Jaindi Kisero: Spend enough money on Mombasa port or else. . .

The idea of making clearance of cargo at the port of Mombasa a 24-hour operation makes a lot of sense.

If you can get all cargo-clearing departments, all those multiple government authorities involved in processing cargo, and all container freight stations to work for 24 hours a day, you will have solved half of the congestion problem at the port.

But you will still have to follow it up by reviewing lengthy procedures in the processing of transit cargo, scanning and verification, and police escort for the cargo.

In the medium term, one of the most urgent things that needs to be done is to give the Kenya Ports Authority (KPA) more land and space.

I still don’t understand why the process of acquiring 30 acres of land belonging to the Industrial Commercial and Development Corporation (ICDC) is taking so long.

Several years ago, politically well-connected operatives in the former regime of President Moi forced KPA to donate this land to ICDC to develop a soya bean project.

Funded by expensive supplier credits from a European financier, that project stalled many years ago amid obsolete equipment and a huge State-guaranteed foreign loan that took the Government several years to clear.

Why can’t the Government just give the order that this land should revert to its former owners?

I gather that the KPA board has been negotiating with ICDC for an outright purchase. Apparently, ICDC is insisting that KPA pays for the equipment as well.

The question we should be asking is whether public interest will be best served by allowing the ICDC to own that land and the obsolete equipment on it, or by the Government ordering that the land be returned to KPA to build a new container terminal.

Secondly, there is an urgent need for KPA to come up with a long-term strategic position on container freight stations in its overall plans of easing congestion at Kilindini Port.

The authority badly needs to bring on board more of these private sector players if it wants to reduce the traffic around the port area.

The success of operations such as the Grain Bulk Handlers Ltd in providing quality handling is enough proof of what private capital is capable of doing in the cargo clearing services.

The recently built Bossfreight Terminal at Mariakani is yet another example of efficiency levels which the private sector can bring to bear in providing some of these services.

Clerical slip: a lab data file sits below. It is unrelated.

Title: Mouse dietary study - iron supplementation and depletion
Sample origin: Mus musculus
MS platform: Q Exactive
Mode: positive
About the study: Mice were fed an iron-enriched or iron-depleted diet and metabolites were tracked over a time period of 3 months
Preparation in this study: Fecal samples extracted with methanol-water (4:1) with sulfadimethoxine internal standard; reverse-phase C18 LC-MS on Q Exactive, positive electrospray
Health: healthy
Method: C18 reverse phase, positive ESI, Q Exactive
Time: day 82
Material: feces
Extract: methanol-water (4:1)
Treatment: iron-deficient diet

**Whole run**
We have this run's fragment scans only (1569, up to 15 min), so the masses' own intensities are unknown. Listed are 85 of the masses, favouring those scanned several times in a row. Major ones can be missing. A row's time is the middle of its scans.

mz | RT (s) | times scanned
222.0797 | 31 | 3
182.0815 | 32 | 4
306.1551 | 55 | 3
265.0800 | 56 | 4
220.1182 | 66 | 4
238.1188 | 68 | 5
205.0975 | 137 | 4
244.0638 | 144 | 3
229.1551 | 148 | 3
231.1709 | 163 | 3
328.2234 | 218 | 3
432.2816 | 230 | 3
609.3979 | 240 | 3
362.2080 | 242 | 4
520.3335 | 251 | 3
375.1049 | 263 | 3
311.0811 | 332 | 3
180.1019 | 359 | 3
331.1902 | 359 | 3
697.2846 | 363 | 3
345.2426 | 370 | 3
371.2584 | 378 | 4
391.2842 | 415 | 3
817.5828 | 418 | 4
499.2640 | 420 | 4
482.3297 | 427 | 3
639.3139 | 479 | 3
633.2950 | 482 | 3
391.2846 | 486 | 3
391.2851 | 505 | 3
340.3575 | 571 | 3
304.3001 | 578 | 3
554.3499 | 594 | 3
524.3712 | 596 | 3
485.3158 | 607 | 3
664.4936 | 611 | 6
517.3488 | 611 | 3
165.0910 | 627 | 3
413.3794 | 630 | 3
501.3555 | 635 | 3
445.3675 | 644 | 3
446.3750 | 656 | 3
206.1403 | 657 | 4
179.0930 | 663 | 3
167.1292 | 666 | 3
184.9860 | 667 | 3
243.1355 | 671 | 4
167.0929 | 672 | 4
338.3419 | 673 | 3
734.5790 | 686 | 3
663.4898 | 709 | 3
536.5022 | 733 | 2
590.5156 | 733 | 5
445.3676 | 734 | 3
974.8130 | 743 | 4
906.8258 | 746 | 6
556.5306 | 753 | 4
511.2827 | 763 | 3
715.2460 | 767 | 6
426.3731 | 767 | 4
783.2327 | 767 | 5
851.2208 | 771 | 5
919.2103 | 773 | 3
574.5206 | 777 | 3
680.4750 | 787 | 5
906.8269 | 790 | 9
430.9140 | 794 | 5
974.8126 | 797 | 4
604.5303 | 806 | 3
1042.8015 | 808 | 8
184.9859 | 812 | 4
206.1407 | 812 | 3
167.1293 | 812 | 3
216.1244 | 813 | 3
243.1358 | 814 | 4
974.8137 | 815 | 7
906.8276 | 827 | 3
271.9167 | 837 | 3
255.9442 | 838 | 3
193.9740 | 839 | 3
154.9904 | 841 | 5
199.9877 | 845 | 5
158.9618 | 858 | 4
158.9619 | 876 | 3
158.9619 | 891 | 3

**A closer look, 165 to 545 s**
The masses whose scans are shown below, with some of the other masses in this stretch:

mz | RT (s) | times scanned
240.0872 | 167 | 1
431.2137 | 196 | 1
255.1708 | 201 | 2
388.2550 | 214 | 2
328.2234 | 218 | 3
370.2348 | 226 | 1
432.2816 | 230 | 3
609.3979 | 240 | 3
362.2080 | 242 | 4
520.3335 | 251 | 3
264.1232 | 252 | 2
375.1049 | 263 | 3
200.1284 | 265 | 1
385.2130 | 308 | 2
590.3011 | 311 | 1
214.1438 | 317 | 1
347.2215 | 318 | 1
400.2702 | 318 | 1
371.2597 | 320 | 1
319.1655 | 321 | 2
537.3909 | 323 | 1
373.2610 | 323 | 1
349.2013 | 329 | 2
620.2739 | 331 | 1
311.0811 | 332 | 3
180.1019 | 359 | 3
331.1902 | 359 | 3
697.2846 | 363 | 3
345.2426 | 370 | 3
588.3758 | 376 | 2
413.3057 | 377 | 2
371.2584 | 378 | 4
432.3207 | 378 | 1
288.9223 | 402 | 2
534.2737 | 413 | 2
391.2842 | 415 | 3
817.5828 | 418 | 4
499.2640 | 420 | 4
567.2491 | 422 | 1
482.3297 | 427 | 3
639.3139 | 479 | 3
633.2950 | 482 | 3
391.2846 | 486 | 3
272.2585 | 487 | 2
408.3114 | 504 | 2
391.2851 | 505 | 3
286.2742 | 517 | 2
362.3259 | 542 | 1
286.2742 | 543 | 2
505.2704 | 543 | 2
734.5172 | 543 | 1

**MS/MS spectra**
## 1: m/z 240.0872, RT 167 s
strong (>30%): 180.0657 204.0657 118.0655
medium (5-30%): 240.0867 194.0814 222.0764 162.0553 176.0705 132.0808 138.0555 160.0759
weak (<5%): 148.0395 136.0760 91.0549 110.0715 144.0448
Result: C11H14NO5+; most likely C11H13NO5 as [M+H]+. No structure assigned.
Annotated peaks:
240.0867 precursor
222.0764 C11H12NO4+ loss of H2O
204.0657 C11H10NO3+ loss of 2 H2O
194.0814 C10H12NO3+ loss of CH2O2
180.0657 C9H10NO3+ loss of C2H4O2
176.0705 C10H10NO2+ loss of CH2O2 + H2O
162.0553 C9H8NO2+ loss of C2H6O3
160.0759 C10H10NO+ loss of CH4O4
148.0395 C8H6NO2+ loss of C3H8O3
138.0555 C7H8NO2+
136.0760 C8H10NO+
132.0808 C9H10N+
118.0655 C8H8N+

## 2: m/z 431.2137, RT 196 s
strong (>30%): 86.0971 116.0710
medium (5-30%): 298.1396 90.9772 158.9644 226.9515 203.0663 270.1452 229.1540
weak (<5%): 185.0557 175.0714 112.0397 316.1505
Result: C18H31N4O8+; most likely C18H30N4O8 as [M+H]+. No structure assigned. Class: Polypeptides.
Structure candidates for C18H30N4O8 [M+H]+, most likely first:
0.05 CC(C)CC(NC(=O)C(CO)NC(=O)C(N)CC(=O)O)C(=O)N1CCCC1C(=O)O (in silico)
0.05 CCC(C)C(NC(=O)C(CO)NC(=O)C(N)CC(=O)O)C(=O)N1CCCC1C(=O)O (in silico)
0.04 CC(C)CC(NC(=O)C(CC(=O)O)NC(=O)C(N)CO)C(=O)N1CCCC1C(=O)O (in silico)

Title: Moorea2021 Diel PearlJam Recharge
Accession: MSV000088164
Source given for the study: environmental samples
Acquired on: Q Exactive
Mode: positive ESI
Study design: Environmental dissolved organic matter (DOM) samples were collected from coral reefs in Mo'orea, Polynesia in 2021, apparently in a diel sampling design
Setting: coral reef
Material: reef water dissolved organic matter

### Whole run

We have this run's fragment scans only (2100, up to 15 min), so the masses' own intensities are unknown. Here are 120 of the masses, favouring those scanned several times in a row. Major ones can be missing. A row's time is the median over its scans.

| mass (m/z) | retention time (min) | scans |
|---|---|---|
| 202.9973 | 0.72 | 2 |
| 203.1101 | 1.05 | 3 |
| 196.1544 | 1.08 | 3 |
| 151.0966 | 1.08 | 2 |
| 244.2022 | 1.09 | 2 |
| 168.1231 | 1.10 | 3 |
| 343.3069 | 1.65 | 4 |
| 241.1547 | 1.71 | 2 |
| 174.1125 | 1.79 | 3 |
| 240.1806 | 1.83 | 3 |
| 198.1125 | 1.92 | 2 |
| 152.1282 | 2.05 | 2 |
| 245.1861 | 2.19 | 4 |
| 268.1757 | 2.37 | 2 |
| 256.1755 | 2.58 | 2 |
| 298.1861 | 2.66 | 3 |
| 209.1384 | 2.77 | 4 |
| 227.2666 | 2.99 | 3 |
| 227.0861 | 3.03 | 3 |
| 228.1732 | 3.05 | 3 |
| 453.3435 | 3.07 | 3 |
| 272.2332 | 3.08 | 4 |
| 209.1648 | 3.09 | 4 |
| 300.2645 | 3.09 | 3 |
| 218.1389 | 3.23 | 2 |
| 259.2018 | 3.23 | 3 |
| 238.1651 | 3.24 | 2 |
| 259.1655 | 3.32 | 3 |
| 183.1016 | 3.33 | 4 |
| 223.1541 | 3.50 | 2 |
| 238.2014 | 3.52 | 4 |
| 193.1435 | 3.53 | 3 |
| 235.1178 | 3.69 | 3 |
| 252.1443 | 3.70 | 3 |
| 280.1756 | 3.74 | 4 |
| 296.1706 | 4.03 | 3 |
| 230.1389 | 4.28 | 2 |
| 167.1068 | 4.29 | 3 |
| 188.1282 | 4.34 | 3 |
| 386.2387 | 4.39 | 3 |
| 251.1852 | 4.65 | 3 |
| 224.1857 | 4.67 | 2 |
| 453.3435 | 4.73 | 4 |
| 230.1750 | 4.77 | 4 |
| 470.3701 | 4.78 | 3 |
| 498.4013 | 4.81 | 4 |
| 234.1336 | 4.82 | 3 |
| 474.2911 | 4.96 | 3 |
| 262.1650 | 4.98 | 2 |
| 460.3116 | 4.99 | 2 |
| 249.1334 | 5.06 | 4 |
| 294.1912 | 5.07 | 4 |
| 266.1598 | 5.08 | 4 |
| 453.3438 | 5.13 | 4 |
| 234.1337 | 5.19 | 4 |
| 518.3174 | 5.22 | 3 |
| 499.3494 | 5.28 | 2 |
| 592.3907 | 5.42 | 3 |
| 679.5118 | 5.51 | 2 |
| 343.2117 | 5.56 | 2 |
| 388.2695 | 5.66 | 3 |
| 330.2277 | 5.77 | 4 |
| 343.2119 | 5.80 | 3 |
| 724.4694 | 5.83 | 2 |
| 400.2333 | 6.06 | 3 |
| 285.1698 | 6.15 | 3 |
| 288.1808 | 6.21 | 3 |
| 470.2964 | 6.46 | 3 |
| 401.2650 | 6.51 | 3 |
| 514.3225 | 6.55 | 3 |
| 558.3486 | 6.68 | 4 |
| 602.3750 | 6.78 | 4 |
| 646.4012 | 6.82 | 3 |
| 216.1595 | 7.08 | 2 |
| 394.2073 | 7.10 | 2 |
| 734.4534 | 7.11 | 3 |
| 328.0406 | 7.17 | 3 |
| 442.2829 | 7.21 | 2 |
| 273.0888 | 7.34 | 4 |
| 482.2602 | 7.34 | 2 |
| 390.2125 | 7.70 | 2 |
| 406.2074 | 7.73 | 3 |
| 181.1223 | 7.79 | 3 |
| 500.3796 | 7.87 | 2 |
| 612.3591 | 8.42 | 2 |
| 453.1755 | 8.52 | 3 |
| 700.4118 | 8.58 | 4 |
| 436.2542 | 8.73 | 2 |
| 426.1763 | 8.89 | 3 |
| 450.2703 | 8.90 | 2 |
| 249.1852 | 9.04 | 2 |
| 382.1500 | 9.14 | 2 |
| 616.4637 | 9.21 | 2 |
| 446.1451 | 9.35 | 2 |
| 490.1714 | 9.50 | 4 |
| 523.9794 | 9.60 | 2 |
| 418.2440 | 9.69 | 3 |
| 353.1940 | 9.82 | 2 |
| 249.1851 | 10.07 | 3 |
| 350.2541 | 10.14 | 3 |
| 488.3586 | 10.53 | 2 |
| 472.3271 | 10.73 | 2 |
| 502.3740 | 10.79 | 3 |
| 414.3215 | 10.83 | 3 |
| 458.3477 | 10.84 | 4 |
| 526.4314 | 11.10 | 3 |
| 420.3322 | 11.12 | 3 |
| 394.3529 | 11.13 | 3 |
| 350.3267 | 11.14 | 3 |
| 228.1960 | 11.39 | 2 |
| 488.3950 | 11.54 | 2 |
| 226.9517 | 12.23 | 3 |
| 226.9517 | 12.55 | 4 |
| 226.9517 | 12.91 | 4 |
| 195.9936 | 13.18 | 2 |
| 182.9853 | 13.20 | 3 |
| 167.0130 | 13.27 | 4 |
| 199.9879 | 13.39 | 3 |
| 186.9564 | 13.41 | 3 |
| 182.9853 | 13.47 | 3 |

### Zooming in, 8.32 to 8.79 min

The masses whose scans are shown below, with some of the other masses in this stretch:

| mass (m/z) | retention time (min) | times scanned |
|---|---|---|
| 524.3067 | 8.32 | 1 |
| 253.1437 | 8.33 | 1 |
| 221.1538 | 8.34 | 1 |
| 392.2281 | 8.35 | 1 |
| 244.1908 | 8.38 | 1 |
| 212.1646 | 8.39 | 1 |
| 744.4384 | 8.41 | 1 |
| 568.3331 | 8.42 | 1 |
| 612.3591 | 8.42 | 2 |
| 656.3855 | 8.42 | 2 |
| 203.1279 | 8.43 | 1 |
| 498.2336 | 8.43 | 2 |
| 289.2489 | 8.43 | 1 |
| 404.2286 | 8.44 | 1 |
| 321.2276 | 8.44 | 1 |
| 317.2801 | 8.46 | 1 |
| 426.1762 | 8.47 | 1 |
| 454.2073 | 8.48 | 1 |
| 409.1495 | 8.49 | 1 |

Bossfreight is a facility exclusively handling vehicles, and that makes it possible for users to clear their vehicles in one place during which the vehicles come out complete with number plates.

The point here is this: If KPA can’t come up with a well-crafted policy of sharing some of the responsibilities with private freight firms, it will be impossible to increase the flow of international capital into the business.

In this regard, the Government needs to review the 10-kilometre rule for building container freight stations, as this will make it possible to put up these facilities on easily affordable land.

I do not agree with those who say that the Mombasa port faces a major threat of cargo diversion to Dar es Salaam Port right now. Currently, Dar es Salaam is facing major problems. It lacks capacity to handle additional cargo.

The real future threats to Mombasa are the recent developments taking place in the road and rail links in what is referred to as the Central Corridor – those that connect Dar es Salaam with the hinterland countries of Uganda, Rwanda and Burundi via a road network stretching 1,500 kilometres.

At the height of the post-election violence, both Uganda and Rwanda sent ministerial delegations to Dar es Salaam to discuss alternative sea routes and passage for their imports, especially petroleum.

During these visits, the two countries signed memoranda of understanding seeking to make Dar es Salaam the seaport of choice for the hinterland countries.

Tanzania has also recently awarded tenders for two major dredging contracts, which is expected to increase ship turn-around time and also make room for large ocean-going vessels.

Presently, there are plans by Rwanda to build a railway link between Kigali and Isaka in Tanzania. As a matter of fact, the tender to build the link was awarded in January.

When the Kigali-Isaka link is completed, it will definitely trigger an increase in Rwandese and Burundi cargo passing through Dar es Salaam, especially because Rwanda is also expanding its container terminal in Isaka on a 14-acre piece of land.

The evidence may be anecdotal, but if we do not spend enough money on improving the quality of services at Mombasa Port, we will gradually lose our comparative advantage as the hub of economic activity in the region.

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